Autumn and winter met head-on as I travelled through Georgia and Armenia. Early on in my trip, two feet of snow fell in two days and two nights and painted the small Georgian town of Kazbegi and its mountains a brilliant, glistening white. Elsewhere vibrant multi-coloured autumn trees carpeted steep slopes, hidden valleys drew my eye in and my mind wandered, imagining bears and wolves.
Rushing rivers tumbled over boulders and squeezed through ravines. Tough-looking shepherds aided by mountain dogs steered vast flocks of sheep down from the high country to lower ground over winter. The sky, always vast, was white, black, grey, bright blue, but never dull. Bitter cold, crunching snow underfoot to reach ancient monasteries, breath steaming and hands red-raw one day. The next day, a snowy pass traversed and left behind, I sat drinking coffee in my shirtsleeves as juicy persimmons in the guesthouse garden drew in the sun’s warming rays.
As one of the oldest Christian countries in the world, Georgia offers a rare feast of architectural and cultural delights. One of the oldest cave towns of Georgia is Uplistsikhe, a town hewn into the living rock. The citadel dates to the 7th century BC. David Gareji is a lonely but hauntingly beautiful place. Its numerous monasteries once housed 6,000 monks but now only a handful remain.
Possibly an even better-known cave city is Vardzia, in Georgia’s south, where I explored entire secret towns tunneled out of sheer cliff faces to avoid detection from invaders. These cave cities were complete with apothecaries, monasteries, living quarters, kitchens, stone cut steps, and escape tunnels. It was extraordinary and felt like I was wandering around an Indiana Jones film set. The main period of construction dates to the middle of the twelfth century.
In Georgia’s north, in the rugged mountainous province of Svaneti, brooding stone watchtowers stand guard over ancient villages. Mestia, one such village, was my base and in particular the charming guesthouse Ushba where I was treated like a member of the family. Dinner on my first night at Ushba will stay with me forever. A steaming, spicy bowl of beef and tomato soup, freshly baked bread, tomato and cucumber salad sprinkled with parsley, barbecued pork, bean salad, delicious khachapuri, the ubiquitous cheese filled flatbread, all washed down with excellent local wine. The family said that I was more Georgian than English, as I ate and drank everything that they put before me. Perhaps they said greedy rather than Georgian?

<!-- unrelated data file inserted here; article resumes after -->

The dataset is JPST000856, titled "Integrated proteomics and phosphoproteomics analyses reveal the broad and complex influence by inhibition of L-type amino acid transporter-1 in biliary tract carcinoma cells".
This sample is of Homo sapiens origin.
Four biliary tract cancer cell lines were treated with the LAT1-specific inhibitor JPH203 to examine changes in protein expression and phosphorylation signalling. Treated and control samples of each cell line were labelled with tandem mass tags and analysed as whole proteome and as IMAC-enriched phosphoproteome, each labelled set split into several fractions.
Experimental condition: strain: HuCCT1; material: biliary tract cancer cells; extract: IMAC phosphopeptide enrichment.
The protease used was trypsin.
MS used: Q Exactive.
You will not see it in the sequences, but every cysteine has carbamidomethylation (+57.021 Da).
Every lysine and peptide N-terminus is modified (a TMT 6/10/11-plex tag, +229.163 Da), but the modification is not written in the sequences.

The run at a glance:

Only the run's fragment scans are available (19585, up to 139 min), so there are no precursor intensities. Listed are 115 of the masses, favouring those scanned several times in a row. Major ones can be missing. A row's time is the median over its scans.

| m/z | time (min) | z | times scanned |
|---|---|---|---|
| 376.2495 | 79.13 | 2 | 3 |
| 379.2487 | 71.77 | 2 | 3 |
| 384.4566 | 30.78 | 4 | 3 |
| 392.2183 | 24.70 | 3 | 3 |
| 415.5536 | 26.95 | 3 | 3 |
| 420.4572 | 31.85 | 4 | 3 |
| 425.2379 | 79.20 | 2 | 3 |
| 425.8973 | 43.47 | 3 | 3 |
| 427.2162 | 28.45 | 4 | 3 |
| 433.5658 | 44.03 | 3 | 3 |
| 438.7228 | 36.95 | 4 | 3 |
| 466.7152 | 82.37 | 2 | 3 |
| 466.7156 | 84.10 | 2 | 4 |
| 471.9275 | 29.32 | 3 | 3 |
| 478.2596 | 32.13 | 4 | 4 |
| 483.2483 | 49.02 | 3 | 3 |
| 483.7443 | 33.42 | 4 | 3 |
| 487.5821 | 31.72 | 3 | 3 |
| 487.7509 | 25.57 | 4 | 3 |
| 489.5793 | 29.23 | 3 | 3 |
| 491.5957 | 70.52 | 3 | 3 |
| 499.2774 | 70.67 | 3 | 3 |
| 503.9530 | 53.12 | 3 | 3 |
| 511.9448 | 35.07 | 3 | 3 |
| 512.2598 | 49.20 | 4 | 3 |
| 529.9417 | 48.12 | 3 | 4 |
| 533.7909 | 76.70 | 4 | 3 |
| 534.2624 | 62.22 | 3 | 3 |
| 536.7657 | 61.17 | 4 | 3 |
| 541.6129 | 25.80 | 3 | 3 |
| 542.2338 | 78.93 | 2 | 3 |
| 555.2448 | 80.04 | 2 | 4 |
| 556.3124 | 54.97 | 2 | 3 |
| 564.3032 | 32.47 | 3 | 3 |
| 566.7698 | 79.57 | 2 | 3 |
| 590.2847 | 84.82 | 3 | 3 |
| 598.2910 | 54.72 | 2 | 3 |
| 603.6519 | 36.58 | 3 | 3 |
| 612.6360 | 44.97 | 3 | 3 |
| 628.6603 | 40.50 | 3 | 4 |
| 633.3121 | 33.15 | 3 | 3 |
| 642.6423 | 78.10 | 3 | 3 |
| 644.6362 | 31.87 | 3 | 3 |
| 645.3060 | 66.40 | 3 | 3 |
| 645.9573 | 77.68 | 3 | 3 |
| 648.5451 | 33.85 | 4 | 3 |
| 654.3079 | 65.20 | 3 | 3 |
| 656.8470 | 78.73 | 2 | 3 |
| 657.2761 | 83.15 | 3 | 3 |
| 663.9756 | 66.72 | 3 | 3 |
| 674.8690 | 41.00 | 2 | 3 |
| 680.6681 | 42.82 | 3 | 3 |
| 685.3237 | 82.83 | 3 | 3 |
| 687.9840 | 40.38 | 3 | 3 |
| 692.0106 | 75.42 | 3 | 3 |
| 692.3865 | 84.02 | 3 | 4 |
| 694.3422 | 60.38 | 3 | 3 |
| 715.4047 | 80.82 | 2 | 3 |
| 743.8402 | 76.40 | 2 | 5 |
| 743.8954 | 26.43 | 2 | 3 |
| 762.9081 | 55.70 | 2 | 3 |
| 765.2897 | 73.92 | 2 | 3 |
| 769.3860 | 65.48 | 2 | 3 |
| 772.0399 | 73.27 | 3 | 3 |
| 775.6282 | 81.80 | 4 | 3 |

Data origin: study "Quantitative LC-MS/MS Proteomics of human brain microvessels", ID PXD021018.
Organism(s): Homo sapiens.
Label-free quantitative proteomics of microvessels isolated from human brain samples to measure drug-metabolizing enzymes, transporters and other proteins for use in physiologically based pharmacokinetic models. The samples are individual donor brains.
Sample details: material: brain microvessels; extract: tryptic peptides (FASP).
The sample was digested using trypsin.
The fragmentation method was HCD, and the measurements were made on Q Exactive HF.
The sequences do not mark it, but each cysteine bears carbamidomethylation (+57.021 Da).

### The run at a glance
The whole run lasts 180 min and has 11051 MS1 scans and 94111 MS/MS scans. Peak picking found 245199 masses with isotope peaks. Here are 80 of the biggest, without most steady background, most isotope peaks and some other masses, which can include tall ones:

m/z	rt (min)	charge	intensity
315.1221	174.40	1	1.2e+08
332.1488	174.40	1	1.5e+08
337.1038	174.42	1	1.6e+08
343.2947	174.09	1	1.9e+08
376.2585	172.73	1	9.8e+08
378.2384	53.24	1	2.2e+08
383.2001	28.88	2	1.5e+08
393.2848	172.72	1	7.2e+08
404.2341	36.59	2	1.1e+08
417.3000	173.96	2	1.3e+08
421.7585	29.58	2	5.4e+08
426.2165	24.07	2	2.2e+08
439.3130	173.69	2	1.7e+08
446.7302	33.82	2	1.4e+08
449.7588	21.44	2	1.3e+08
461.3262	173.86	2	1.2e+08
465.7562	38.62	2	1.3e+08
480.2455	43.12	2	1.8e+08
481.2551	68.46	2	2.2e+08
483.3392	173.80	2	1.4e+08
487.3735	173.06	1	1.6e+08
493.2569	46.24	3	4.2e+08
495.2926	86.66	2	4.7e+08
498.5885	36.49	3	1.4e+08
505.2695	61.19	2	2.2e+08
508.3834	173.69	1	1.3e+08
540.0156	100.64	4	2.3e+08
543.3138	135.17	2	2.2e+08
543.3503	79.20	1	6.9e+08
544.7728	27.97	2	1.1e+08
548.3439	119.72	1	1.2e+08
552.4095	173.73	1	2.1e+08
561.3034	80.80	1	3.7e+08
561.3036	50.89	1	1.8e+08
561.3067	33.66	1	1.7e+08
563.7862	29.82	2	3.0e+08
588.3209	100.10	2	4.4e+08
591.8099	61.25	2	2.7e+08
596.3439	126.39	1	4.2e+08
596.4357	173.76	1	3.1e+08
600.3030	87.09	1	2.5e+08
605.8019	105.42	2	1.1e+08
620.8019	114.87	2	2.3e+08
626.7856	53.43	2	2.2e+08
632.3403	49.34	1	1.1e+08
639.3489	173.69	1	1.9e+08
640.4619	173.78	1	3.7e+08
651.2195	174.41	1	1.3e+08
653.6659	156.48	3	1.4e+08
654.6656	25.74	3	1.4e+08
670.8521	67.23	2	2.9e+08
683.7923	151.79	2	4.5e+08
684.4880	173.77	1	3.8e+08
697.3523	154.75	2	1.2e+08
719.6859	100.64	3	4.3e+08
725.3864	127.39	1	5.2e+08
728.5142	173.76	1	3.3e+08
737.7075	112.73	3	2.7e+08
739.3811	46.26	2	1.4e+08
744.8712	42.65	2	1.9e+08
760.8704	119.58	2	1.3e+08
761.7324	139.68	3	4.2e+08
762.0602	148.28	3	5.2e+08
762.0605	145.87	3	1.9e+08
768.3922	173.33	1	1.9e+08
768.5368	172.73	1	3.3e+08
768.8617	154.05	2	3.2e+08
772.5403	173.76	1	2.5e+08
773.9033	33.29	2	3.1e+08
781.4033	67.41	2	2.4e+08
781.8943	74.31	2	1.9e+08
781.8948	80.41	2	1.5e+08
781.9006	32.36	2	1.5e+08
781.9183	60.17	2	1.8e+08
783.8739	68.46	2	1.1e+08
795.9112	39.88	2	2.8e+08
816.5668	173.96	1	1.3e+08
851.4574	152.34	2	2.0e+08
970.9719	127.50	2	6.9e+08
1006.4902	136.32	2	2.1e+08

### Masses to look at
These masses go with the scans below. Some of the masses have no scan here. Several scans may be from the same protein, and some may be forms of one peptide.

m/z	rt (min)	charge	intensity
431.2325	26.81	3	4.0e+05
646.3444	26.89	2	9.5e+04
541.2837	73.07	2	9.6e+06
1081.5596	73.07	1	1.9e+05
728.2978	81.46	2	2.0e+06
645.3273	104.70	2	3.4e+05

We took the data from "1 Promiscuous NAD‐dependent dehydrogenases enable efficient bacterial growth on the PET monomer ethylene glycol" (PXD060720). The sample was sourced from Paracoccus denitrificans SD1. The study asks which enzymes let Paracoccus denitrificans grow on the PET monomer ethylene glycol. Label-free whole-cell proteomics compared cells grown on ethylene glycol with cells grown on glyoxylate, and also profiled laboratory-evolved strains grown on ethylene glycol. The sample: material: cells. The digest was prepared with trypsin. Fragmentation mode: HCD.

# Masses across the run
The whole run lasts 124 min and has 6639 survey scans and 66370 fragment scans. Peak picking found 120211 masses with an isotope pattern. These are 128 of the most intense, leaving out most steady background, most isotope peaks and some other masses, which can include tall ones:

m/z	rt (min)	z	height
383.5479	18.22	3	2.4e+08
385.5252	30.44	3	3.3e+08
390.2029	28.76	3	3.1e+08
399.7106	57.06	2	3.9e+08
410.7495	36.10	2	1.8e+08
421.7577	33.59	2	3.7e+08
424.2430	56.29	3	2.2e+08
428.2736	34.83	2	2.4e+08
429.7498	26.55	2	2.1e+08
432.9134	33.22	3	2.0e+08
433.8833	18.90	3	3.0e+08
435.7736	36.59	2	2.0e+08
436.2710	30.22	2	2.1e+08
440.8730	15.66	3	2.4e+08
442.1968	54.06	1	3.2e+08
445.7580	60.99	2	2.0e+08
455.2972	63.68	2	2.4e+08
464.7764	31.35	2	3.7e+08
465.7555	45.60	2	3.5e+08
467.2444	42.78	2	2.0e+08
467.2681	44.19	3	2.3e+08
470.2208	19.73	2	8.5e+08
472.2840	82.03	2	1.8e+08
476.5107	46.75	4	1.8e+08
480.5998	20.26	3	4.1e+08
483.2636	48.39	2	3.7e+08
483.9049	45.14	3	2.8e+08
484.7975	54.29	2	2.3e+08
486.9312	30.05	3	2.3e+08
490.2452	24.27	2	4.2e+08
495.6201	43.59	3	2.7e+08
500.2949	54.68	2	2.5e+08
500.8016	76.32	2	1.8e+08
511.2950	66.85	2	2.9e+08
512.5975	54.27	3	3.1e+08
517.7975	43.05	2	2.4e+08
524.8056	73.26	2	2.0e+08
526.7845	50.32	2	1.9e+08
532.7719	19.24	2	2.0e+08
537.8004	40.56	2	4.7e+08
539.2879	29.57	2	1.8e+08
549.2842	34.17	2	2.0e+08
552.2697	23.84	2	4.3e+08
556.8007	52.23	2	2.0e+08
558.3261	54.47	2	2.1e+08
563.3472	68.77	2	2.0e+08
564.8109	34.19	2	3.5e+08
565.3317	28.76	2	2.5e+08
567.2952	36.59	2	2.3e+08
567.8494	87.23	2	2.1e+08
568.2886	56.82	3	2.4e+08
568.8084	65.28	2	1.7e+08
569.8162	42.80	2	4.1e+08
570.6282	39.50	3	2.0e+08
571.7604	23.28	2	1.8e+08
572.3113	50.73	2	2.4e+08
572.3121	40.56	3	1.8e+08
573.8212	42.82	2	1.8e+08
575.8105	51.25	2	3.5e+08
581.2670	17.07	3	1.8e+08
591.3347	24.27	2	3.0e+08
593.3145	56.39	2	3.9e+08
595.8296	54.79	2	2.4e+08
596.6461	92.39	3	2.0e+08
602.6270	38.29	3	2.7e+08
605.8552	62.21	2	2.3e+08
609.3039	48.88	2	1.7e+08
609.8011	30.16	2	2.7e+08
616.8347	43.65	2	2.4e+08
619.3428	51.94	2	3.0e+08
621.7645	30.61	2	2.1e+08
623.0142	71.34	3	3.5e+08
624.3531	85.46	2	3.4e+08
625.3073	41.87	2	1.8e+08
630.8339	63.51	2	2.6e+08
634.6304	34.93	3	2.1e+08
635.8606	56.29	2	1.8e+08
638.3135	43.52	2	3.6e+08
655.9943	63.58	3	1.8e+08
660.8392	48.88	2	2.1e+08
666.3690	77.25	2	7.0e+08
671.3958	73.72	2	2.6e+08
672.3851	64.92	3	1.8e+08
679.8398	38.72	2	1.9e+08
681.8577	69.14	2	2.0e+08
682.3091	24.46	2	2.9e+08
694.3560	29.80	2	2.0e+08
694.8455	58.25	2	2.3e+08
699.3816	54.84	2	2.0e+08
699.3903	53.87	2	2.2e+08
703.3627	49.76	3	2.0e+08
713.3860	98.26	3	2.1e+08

After a blissful night’s sleep, I awoke to more snow and the magical two-hour drive to Ushguli, one of Europe’s highest permanently inhabited villages. Mamuka, my wonderful driver, was all too happy to stop time after time to allow me to take photographs. Ushguli was awesome. Surrounded by massive snowy peaks Mt Shkhara, at 5193 metres above sea level the highest of them all, flirted with us coyly from behind a rolling blanket of cloud.
People usually choose countries to visit according to their interests; some are fascinated by mountains, some by remote villages, some by arts and architecture, some by delicious cuisine and great wine or by song and dance traditions. What makes us return to a country, to fall in love with it and even to call it our second home? I strongly believe it is its people and their rituals of hospitality that you experience during your visit.
I couldn’t agree more with Steinbeck. He defined Georgia far more succinctly than I could ever presume to, “If one tried to describe Georgia using one single word, the right word would definitely be hospitality.”